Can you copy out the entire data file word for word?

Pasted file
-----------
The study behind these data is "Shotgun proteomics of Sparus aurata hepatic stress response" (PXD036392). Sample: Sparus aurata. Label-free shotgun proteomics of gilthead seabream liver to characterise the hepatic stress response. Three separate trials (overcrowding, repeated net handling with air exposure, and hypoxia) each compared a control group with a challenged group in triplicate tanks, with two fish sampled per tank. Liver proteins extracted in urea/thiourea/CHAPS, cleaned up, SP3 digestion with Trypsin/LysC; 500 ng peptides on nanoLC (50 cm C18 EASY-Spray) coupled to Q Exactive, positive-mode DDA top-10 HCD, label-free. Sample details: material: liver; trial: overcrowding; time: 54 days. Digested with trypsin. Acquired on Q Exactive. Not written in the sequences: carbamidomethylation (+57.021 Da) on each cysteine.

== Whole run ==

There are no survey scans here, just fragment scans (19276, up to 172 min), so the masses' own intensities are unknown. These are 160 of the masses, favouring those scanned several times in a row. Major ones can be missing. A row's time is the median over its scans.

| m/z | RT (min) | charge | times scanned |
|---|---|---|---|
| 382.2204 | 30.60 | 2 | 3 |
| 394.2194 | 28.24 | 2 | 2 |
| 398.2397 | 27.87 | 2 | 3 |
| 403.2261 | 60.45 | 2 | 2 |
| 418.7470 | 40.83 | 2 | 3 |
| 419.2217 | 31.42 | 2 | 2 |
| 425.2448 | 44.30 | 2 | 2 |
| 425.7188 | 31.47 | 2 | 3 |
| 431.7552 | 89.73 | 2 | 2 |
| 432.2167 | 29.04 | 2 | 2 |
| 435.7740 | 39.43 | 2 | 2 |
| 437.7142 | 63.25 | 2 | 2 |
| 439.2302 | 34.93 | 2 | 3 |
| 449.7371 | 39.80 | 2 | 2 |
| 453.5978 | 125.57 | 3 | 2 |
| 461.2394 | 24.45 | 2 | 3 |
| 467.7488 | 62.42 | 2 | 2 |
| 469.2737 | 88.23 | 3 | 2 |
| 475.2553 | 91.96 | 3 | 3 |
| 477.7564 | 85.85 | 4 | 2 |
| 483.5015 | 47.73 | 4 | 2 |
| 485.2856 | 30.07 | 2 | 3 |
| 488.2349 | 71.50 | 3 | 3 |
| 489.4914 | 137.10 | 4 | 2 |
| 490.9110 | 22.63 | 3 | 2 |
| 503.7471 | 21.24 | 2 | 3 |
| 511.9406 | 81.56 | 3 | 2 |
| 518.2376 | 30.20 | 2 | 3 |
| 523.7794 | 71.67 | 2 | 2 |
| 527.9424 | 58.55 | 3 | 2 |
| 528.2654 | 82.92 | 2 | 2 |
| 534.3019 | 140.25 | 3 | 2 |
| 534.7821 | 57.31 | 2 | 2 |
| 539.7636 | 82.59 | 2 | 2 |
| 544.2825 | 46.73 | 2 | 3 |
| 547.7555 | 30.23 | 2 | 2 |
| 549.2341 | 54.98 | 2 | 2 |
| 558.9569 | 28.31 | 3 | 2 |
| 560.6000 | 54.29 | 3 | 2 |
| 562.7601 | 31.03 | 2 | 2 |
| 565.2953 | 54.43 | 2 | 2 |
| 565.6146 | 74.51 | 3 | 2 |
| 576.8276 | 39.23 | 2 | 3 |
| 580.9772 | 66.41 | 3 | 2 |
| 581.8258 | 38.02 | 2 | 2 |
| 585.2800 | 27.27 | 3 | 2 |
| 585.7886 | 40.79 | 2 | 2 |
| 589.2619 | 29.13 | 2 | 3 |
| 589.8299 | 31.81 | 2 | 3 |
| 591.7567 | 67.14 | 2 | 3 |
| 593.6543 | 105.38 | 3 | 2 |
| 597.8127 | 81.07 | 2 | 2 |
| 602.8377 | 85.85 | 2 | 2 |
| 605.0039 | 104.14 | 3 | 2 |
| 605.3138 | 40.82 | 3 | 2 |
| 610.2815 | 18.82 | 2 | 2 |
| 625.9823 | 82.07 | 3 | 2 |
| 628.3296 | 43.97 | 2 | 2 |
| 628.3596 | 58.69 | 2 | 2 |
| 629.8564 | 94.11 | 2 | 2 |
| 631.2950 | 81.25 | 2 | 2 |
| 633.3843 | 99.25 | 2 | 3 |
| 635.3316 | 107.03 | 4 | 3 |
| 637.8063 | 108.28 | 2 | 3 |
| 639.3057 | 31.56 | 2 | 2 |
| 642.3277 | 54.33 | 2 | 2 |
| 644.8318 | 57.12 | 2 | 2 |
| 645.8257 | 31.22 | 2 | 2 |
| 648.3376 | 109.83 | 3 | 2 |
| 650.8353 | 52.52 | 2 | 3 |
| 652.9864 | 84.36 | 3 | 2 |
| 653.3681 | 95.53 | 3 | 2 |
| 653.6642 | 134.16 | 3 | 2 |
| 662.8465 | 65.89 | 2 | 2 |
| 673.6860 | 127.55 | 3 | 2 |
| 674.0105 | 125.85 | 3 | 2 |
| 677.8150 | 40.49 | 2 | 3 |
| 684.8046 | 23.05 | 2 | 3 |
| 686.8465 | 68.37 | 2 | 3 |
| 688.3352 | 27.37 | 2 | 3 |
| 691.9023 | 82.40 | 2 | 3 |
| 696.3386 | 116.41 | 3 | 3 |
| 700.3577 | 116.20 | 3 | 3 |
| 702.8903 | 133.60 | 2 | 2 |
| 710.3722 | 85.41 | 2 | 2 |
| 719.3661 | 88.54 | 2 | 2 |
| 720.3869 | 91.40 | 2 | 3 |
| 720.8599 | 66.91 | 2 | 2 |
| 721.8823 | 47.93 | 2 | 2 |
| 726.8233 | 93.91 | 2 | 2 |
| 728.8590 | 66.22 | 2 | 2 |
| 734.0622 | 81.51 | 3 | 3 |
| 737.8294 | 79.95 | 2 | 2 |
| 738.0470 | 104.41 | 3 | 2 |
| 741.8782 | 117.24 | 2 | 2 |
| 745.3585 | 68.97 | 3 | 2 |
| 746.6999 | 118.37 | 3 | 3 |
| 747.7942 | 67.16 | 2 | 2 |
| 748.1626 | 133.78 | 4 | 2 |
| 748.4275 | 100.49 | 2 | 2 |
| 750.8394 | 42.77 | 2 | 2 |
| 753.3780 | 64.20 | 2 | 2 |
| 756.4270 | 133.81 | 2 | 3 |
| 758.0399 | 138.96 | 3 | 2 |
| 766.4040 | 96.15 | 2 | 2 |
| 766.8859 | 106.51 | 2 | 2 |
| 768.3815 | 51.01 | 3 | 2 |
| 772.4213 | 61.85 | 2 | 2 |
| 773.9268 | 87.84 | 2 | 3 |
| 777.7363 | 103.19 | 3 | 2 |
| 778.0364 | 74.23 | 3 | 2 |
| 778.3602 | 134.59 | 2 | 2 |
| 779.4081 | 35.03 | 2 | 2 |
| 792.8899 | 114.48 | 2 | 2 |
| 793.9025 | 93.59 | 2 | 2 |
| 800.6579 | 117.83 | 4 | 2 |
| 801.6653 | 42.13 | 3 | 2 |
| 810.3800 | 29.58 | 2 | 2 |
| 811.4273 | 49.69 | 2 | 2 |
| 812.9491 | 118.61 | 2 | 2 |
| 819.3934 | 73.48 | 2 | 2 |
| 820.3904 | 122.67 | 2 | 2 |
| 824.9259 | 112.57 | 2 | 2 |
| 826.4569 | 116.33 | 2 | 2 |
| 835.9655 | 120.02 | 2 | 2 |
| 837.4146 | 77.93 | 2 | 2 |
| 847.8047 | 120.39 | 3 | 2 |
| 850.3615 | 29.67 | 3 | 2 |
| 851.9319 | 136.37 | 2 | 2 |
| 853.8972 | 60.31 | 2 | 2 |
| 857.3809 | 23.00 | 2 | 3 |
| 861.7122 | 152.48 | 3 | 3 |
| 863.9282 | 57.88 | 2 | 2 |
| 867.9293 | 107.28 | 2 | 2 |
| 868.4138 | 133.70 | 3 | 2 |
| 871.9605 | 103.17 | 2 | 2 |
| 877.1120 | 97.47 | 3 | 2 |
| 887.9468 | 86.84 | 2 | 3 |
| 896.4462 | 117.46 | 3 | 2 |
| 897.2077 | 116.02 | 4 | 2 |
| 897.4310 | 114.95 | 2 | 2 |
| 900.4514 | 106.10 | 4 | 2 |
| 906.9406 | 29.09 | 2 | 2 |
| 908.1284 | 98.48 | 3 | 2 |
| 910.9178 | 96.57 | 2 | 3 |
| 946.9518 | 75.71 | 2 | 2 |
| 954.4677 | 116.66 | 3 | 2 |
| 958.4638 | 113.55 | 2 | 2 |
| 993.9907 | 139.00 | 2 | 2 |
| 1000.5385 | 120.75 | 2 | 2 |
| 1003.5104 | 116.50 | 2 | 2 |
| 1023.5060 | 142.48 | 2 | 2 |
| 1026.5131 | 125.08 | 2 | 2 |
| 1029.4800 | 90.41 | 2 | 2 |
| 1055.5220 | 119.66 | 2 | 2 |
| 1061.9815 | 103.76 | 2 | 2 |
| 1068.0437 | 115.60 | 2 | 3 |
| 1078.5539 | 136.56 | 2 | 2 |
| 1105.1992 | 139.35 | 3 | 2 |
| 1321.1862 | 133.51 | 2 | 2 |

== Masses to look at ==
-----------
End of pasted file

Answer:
The study behind these data is "Shotgun proteomics of Sparus aurata hepatic stress response" (PXD036392). Sample: Sparus aurata. Label-free shotgun proteomics of gilthead seabream liver to characterise the hepatic stress response. Three separate trials (overcrowding, repeated net handling with air exposure, and hypoxia) each compared a control group with a challenged group in triplicate tanks, with two fish sampled per tank. Liver proteins extracted in urea/thiourea/CHAPS, cleaned up, SP3 digestion with Trypsin/LysC; 500 ng peptides on nanoLC (50 cm C18 EASY-Spray) coupled to Q Exactive, positive-mode DDA top-10 HCD, label-free. Sample details: material: liver; trial: overcrowding; time: 54 days. Digested with trypsin. Acquired on Q Exactive. Not written in the sequences: carbamidomethylation (+57.021 Da) on each cysteine.

== Whole run ==

There are no survey scans here, just fragment scans (19276, up to 172 min), so the masses' own intensities are unknown. These are 160 of the masses, favouring those scanned several times in a row. Major ones can be missing. A row's time is the median over its scans.

| m/z | RT (min) | charge | times scanned |
|---|---|---|---|
| 382.2204 | 30.60 | 2 | 3 |
| 394.2194 | 28.24 | 2 | 2 |
| 398.2397 | 27.87 | 2 | 3 |
| 403.2261 | 60.45 | 2 | 2 |
| 418.7470 | 40.83 | 2 | 3 |
| 419.2217 | 31.42 | 2 | 2 |
| 425.2448 | 44.30 | 2 | 2 |
| 425.7188 | 31.47 | 2 | 3 |
| 431.7552 | 89.73 | 2 | 2 |
| 432.2167 | 29.04 | 2 | 2 |
| 435.7740 | 39.43 | 2 | 2 |
| 437.7142 | 63.25 | 2 | 2 |
| 439.2302 | 34.93 | 2 | 3 |
| 449.7371 | 39.80 | 2 | 2 |
| 453.5978 | 125.57 | 3 | 2 |
| 461.2394 | 24.45 | 2 | 3 |
| 467.7488 | 62.42 | 2 | 2 |
| 469.2737 | 88.23 | 3 | 2 |
| 475.2553 | 91.96 | 3 | 3 |
| 477.7564 | 85.85 | 4 | 2 |
| 483.5015 | 47.73 | 4 | 2 |
| 485.2856 | 30.07 | 2 | 3 |
| 488.2349 | 71.50 | 3 | 3 |
| 489.4914 | 137.10 | 4 | 2 |
| 490.9110 | 22.63 | 3 | 2 |
| 503.7471 | 21.24 | 2 | 3 |
| 511.9406 | 81.56 | 3 | 2 |
| 518.2376 | 30.20 | 2 | 3 |
| 523.7794 | 71.67 | 2 | 2 |
| 527.9424 | 58.55 | 3 | 2 |
| 528.2654 | 82.92 | 2 | 2 |
| 534.3019 | 140.25 | 3 | 2 |
| 534.7821 | 57.31 | 2 | 2 |
| 539.7636 | 82.59 | 2 | 2 |
| 544.2825 | 46.73 | 2 | 3 |
| 547.7555 | 30.23 | 2 | 2 |
| 549.2341 | 54.98 | 2 | 2 |
| 558.9569 | 28.31 | 3 | 2 |
| 560.6000 | 54.29 | 3 | 2 |
| 562.7601 | 31.03 | 2 | 2 |
| 565.2953 | 54.43 | 2 | 2 |
| 565.6146 | 74.51 | 3 | 2 |
| 576.8276 | 39.23 | 2 | 3 |
| 580.9772 | 66.41 | 3 | 2 |
| 581.8258 | 38.02 | 2 | 2 |
| 585.2800 | 27.27 | 3 | 2 |
| 585.7886 | 40.79 | 2 | 2 |
| 589.2619 | 29.13 | 2 | 3 |
| 589.8299 | 31.81 | 2 | 3 |
| 591.7567 | 67.14 | 2 | 3 |
| 593.6543 | 105.38 | 3 | 2 |
| 597.8127 | 81.07 | 2 | 2 |
| 602.8377 | 85.85 | 2 | 2 |
| 605.0039 | 104.14 | 3 | 2 |
| 605.3138 | 40.82 | 3 | 2 |
| 610.2815 | 18.82 | 2 | 2 |
| 625.9823 | 82.07 | 3 | 2 |
| 628.3296 | 43.97 | 2 | 2 |
| 628.3596 | 58.69 | 2 | 2 |
| 629.8564 | 94.11 | 2 | 2 |
| 631.2950 | 81.25 | 2 | 2 |
| 633.3843 | 99.25 | 2 | 3 |
| 635.3316 | 107.03 | 4 | 3 |
| 637.8063 | 108.28 | 2 | 3 |
| 639.3057 | 31.56 | 2 | 2 |
| 642.3277 | 54.33 | 2 | 2 |
| 644.8318 | 57.12 | 2 | 2 |
| 645.8257 | 31.22 | 2 | 2 |
| 648.3376 | 109.83 | 3 | 2 |
| 650.8353 | 52.52 | 2 | 3 |
| 652.9864 | 84.36 | 3 | 2 |
| 653.3681 | 95.53 | 3 | 2 |
| 653.6642 | 134.16 | 3 | 2 |
| 662.8465 | 65.89 | 2 | 2 |
| 673.6860 | 127.55 | 3 | 2 |
| 674.0105 | 125.85 | 3 | 2 |
| 677.8150 | 40.49 | 2 | 3 |
| 684.8046 | 23.05 | 2 | 3 |
| 686.8465 | 68.37 | 2 | 3 |
| 688.3352 | 27.37 | 2 | 3 |
| 691.9023 | 82.40 | 2 | 3 |
| 696.3386 | 116.41 | 3 | 3 |
| 700.3577 | 116.20 | 3 | 3 |
| 702.8903 | 133.60 | 2 | 2 |
| 710.3722 | 85.41 | 2 | 2 |
| 719.3661 | 88.54 | 2 | 2 |
| 720.3869 | 91.40 | 2 | 3 |
| 720.8599 | 66.91 | 2 | 2 |
| 721.8823 | 47.93 | 2 | 2 |
| 726.8233 | 93.91 | 2 | 2 |
| 728.8590 | 66.22 | 2 | 2 |
| 734.0622 | 81.51 | 3 | 3 |
| 737.8294 | 79.95 | 2 | 2 |
| 738.0470 | 104.41 | 3 | 2 |
| 741.8782 | 117.24 | 2 | 2 |
| 745.3585 | 68.97 | 3 | 2 |
| 746.6999 | 118.37 | 3 | 3 |
| 747.7942 | 67.16 | 2 | 2 |
| 748.1626 | 133.78 | 4 | 2 |
| 748.4275 | 100.49 | 2 | 2 |
| 750.8394 | 42.77 | 2 | 2 |
| 753.3780 | 64.20 | 2 | 2 |
| 756.4270 | 133.81 | 2 | 3 |
| 758.0399 | 138.96 | 3 | 2 |
| 766.4040 | 96.15 | 2 | 2 |
| 766.8859 | 106.51 | 2 | 2 |
| 768.3815 | 51.01 | 3 | 2 |
| 772.4213 | 61.85 | 2 | 2 |
| 773.9268 | 87.84 | 2 | 3 |
| 777.7363 | 103.19 | 3 | 2 |
| 778.0364 | 74.23 | 3 | 2 |
| 778.3602 | 134.59 | 2 | 2 |
| 779.4081 | 35.03 | 2 | 2 |
| 792.8899 | 114.48 | 2 | 2 |
| 793.9025 | 93.59 | 2 | 2 |
| 800.6579 | 117.83 | 4 | 2 |
| 801.6653 | 42.13 | 3 | 2 |
| 810.3800 | 29.58 | 2 | 2 |
| 811.4273 | 49.69 | 2 | 2 |
| 812.9491 | 118.61 | 2 | 2 |
| 819.3934 | 73.48 | 2 | 2 |
| 820.3904 | 122.67 | 2 | 2 |
| 824.9259 | 112.57 | 2 | 2 |
| 826.4569 | 116.33 | 2 | 2 |
| 835.9655 | 120.02 | 2 | 2 |
| 837.4146 | 77.93 | 2 | 2 |
| 847.8047 | 120.39 | 3 | 2 |
| 850.3615 | 29.67 | 3 | 2 |
| 851.9319 | 136.37 | 2 | 2 |
| 853.8972 | 60.31 | 2 | 2 |
| 857.3809 | 23.00 | 2 | 3 |
| 861.7122 | 152.48 | 3 | 3 |
| 863.9282 | 57.88 | 2 | 2 |
| 867.9293 | 107.28 | 2 | 2 |
| 868.4138 | 133.70 | 3 | 2 |
| 871.9605 | 103.17 | 2 | 2 |
| 877.1120 | 97.47 | 3 | 2 |
| 887.9468 | 86.84 | 2 | 3 |
| 896.4462 | 117.46 | 3 | 2 |
| 897.2077 | 116.02 | 4 | 2 |
| 897.4310 | 114.95 | 2 | 2 |
| 900.4514 | 106.10 | 4 | 2 |
| 906.9406 | 29.09 | 2 | 2 |
| 908.1284 | 98.48 | 3 | 2 |
| 910.9178 | 96.57 | 2 | 3 |
| 946.9518 | 75.71 | 2 | 2 |
| 954.4677 | 116.66 | 3 | 2 |
| 958.4638 | 113.55 | 2 | 2 |
| 993.9907 | 139.00 | 2 | 2 |
| 1000.5385 | 120.75 | 2 | 2 |
| 1003.5104 | 116.50 | 2 | 2 |
| 1023.5060 | 142.48 | 2 | 2 |
| 1026.5131 | 125.08 | 2 | 2 |
| 1029.4800 | 90.41 | 2 | 2 |
| 1055.5220 | 119.66 | 2 | 2 |
| 1061.9815 | 103.76 | 2 | 2 |
| 1068.0437 | 115.60 | 2 | 3 |
| 1078.5539 | 136.56 | 2 | 2 |
| 1105.1992 | 139.35 | 3 | 2 |
| 1321.1862 | 133.51 | 2 | 2 |

== Masses to look at ==